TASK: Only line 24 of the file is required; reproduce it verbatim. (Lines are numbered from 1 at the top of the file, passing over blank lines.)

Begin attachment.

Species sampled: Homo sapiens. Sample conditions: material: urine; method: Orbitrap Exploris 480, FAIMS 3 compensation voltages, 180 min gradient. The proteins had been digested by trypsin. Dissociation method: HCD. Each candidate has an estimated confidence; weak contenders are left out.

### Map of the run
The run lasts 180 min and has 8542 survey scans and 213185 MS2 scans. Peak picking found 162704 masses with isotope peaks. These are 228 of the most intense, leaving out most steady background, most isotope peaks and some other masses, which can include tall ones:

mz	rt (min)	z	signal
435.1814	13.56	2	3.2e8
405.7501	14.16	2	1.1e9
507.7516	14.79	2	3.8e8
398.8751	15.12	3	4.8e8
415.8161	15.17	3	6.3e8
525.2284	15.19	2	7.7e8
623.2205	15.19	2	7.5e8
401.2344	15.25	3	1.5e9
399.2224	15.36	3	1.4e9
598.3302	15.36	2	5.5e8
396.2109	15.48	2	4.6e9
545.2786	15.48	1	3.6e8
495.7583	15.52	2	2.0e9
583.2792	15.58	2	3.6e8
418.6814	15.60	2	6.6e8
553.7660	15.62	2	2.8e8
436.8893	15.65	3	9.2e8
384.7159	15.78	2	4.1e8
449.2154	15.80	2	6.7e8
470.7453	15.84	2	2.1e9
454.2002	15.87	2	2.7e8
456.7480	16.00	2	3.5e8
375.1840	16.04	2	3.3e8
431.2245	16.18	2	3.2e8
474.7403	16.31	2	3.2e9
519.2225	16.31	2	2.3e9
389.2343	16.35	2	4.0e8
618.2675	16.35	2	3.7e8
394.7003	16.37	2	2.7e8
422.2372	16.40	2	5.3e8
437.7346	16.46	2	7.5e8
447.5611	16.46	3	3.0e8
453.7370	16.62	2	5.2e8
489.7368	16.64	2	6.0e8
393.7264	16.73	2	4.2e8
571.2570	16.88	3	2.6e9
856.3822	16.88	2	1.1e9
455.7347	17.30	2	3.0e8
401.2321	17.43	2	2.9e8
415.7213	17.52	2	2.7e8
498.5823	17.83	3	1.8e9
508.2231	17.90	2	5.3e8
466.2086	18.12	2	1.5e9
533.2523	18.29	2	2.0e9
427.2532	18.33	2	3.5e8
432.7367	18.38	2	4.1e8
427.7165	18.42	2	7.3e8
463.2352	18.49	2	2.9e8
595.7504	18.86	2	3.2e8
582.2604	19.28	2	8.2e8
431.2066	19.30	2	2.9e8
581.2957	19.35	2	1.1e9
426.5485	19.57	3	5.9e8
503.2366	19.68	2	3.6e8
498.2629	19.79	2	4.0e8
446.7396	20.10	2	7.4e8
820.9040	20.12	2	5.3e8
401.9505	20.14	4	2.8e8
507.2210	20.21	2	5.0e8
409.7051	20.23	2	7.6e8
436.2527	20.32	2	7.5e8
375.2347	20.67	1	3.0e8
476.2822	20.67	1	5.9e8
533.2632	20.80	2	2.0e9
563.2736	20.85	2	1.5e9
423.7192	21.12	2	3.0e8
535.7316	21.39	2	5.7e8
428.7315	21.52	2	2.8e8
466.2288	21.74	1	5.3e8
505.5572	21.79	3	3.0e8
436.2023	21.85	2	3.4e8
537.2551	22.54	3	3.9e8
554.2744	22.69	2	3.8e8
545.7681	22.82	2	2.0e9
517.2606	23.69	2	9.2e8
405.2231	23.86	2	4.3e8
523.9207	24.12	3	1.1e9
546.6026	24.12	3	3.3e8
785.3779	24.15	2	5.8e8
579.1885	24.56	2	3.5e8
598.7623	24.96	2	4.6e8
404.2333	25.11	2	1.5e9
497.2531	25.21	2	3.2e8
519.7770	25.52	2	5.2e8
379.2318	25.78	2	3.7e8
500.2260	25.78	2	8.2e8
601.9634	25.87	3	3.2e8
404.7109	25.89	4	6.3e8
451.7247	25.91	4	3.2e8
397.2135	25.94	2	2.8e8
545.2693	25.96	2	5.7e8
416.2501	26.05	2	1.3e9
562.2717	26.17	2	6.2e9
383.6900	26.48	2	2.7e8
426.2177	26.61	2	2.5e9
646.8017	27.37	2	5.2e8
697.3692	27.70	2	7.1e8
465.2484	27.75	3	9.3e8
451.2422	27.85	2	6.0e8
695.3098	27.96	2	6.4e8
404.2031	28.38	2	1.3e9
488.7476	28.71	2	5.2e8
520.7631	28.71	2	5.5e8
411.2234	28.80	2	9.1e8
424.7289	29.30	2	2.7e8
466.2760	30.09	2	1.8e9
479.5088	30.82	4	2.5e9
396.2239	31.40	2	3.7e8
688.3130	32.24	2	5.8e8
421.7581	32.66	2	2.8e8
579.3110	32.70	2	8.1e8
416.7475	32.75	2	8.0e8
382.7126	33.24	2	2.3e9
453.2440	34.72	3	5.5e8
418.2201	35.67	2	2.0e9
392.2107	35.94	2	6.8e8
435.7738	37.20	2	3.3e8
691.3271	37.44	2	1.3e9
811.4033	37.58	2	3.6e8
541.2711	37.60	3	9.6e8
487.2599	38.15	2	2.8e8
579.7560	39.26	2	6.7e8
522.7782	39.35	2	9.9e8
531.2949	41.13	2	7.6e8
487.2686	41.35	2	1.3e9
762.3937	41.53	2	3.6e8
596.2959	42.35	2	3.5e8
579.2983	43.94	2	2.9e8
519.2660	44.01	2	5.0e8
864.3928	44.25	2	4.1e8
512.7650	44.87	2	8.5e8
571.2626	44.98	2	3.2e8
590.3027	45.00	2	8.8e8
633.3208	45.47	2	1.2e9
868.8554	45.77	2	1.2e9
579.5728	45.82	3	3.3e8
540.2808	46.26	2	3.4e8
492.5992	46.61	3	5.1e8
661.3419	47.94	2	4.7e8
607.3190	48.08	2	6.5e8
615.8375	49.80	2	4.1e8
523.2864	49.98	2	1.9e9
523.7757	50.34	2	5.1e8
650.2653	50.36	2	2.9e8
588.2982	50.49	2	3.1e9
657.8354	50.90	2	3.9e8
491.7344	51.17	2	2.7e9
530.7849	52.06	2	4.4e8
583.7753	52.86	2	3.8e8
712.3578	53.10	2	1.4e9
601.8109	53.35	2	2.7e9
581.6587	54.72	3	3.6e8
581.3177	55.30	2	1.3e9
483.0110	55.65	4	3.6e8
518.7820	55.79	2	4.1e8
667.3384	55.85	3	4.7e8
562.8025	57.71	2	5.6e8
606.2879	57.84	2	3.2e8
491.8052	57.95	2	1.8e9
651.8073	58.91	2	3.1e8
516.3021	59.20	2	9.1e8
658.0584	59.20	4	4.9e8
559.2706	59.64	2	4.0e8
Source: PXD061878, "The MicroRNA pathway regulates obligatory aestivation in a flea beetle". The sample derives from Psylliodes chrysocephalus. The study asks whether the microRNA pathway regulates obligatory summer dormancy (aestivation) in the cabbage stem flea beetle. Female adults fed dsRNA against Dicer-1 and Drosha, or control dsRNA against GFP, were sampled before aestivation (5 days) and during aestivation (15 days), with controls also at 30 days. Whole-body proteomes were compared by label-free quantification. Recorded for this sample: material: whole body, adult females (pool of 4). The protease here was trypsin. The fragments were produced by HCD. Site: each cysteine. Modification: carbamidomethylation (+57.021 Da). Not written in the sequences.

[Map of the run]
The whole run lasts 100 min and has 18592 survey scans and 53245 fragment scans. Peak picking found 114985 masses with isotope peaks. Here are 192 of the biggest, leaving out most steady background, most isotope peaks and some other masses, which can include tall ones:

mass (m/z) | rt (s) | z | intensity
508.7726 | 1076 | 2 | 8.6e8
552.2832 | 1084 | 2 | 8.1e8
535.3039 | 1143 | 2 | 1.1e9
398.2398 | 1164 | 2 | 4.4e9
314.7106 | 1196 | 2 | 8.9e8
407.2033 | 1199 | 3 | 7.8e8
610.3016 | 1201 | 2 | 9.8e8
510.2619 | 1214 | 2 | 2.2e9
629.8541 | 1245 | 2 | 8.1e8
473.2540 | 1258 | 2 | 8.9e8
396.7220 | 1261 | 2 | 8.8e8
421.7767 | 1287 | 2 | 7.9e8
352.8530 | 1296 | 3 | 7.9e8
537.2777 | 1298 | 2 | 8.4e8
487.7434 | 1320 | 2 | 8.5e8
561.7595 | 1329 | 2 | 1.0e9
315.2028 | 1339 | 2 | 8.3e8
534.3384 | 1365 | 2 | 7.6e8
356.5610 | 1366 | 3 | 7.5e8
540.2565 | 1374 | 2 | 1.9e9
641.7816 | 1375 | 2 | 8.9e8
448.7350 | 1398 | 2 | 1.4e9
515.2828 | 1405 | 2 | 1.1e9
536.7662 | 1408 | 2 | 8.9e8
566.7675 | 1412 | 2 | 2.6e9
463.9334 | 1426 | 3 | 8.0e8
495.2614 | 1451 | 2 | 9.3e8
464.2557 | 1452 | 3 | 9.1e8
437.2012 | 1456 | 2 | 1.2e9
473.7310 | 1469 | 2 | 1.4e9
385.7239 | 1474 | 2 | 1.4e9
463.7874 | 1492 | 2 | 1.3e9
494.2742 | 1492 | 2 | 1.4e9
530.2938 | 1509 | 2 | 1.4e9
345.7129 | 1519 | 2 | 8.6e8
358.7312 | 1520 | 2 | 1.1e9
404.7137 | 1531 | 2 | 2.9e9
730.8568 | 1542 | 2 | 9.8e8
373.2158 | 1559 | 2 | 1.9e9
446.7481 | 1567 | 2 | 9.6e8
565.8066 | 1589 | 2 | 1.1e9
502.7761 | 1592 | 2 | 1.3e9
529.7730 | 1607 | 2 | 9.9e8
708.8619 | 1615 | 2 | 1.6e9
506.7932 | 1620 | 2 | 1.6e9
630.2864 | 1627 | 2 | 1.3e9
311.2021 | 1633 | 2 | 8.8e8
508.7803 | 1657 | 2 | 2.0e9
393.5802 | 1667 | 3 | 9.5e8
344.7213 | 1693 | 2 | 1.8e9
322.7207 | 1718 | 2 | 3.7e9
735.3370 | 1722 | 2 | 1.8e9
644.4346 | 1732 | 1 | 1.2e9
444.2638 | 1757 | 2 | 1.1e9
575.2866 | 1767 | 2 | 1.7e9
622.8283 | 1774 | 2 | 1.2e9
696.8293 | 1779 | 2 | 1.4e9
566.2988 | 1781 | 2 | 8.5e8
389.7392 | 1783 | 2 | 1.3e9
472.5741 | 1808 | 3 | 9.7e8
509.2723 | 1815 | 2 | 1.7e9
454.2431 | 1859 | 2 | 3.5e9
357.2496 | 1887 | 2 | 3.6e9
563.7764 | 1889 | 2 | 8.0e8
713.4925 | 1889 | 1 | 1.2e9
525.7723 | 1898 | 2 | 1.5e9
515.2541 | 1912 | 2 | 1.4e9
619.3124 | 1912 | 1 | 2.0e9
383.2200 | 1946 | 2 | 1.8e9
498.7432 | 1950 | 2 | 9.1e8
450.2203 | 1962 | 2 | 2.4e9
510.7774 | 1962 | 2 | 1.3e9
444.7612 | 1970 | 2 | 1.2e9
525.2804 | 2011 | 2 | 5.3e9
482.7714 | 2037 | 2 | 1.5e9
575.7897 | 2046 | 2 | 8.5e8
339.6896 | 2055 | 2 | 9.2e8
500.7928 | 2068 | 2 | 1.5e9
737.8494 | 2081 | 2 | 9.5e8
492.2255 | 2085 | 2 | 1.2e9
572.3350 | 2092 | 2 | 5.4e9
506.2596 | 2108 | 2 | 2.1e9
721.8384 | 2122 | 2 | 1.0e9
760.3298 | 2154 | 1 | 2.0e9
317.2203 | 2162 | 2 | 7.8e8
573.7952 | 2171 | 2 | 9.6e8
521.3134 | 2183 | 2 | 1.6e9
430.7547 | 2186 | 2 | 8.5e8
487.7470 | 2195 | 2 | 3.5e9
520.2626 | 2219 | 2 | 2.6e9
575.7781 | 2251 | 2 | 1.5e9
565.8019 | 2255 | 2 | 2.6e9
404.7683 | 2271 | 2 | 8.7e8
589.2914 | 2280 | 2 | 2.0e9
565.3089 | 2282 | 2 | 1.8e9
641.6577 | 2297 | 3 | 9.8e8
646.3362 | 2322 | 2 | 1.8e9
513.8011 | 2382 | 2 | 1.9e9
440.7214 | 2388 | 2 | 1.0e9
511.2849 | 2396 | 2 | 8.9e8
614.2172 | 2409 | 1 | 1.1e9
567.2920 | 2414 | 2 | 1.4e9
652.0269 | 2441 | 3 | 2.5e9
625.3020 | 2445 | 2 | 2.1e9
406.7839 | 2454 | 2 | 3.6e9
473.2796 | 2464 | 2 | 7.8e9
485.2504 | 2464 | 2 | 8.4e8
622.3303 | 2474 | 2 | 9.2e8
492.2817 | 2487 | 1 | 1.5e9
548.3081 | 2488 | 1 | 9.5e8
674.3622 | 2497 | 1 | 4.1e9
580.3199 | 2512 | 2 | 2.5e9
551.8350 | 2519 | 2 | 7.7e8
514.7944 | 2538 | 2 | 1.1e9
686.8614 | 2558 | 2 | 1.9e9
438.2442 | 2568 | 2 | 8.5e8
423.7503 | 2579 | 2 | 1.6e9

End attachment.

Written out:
470.7453	15.84	2	2.1e9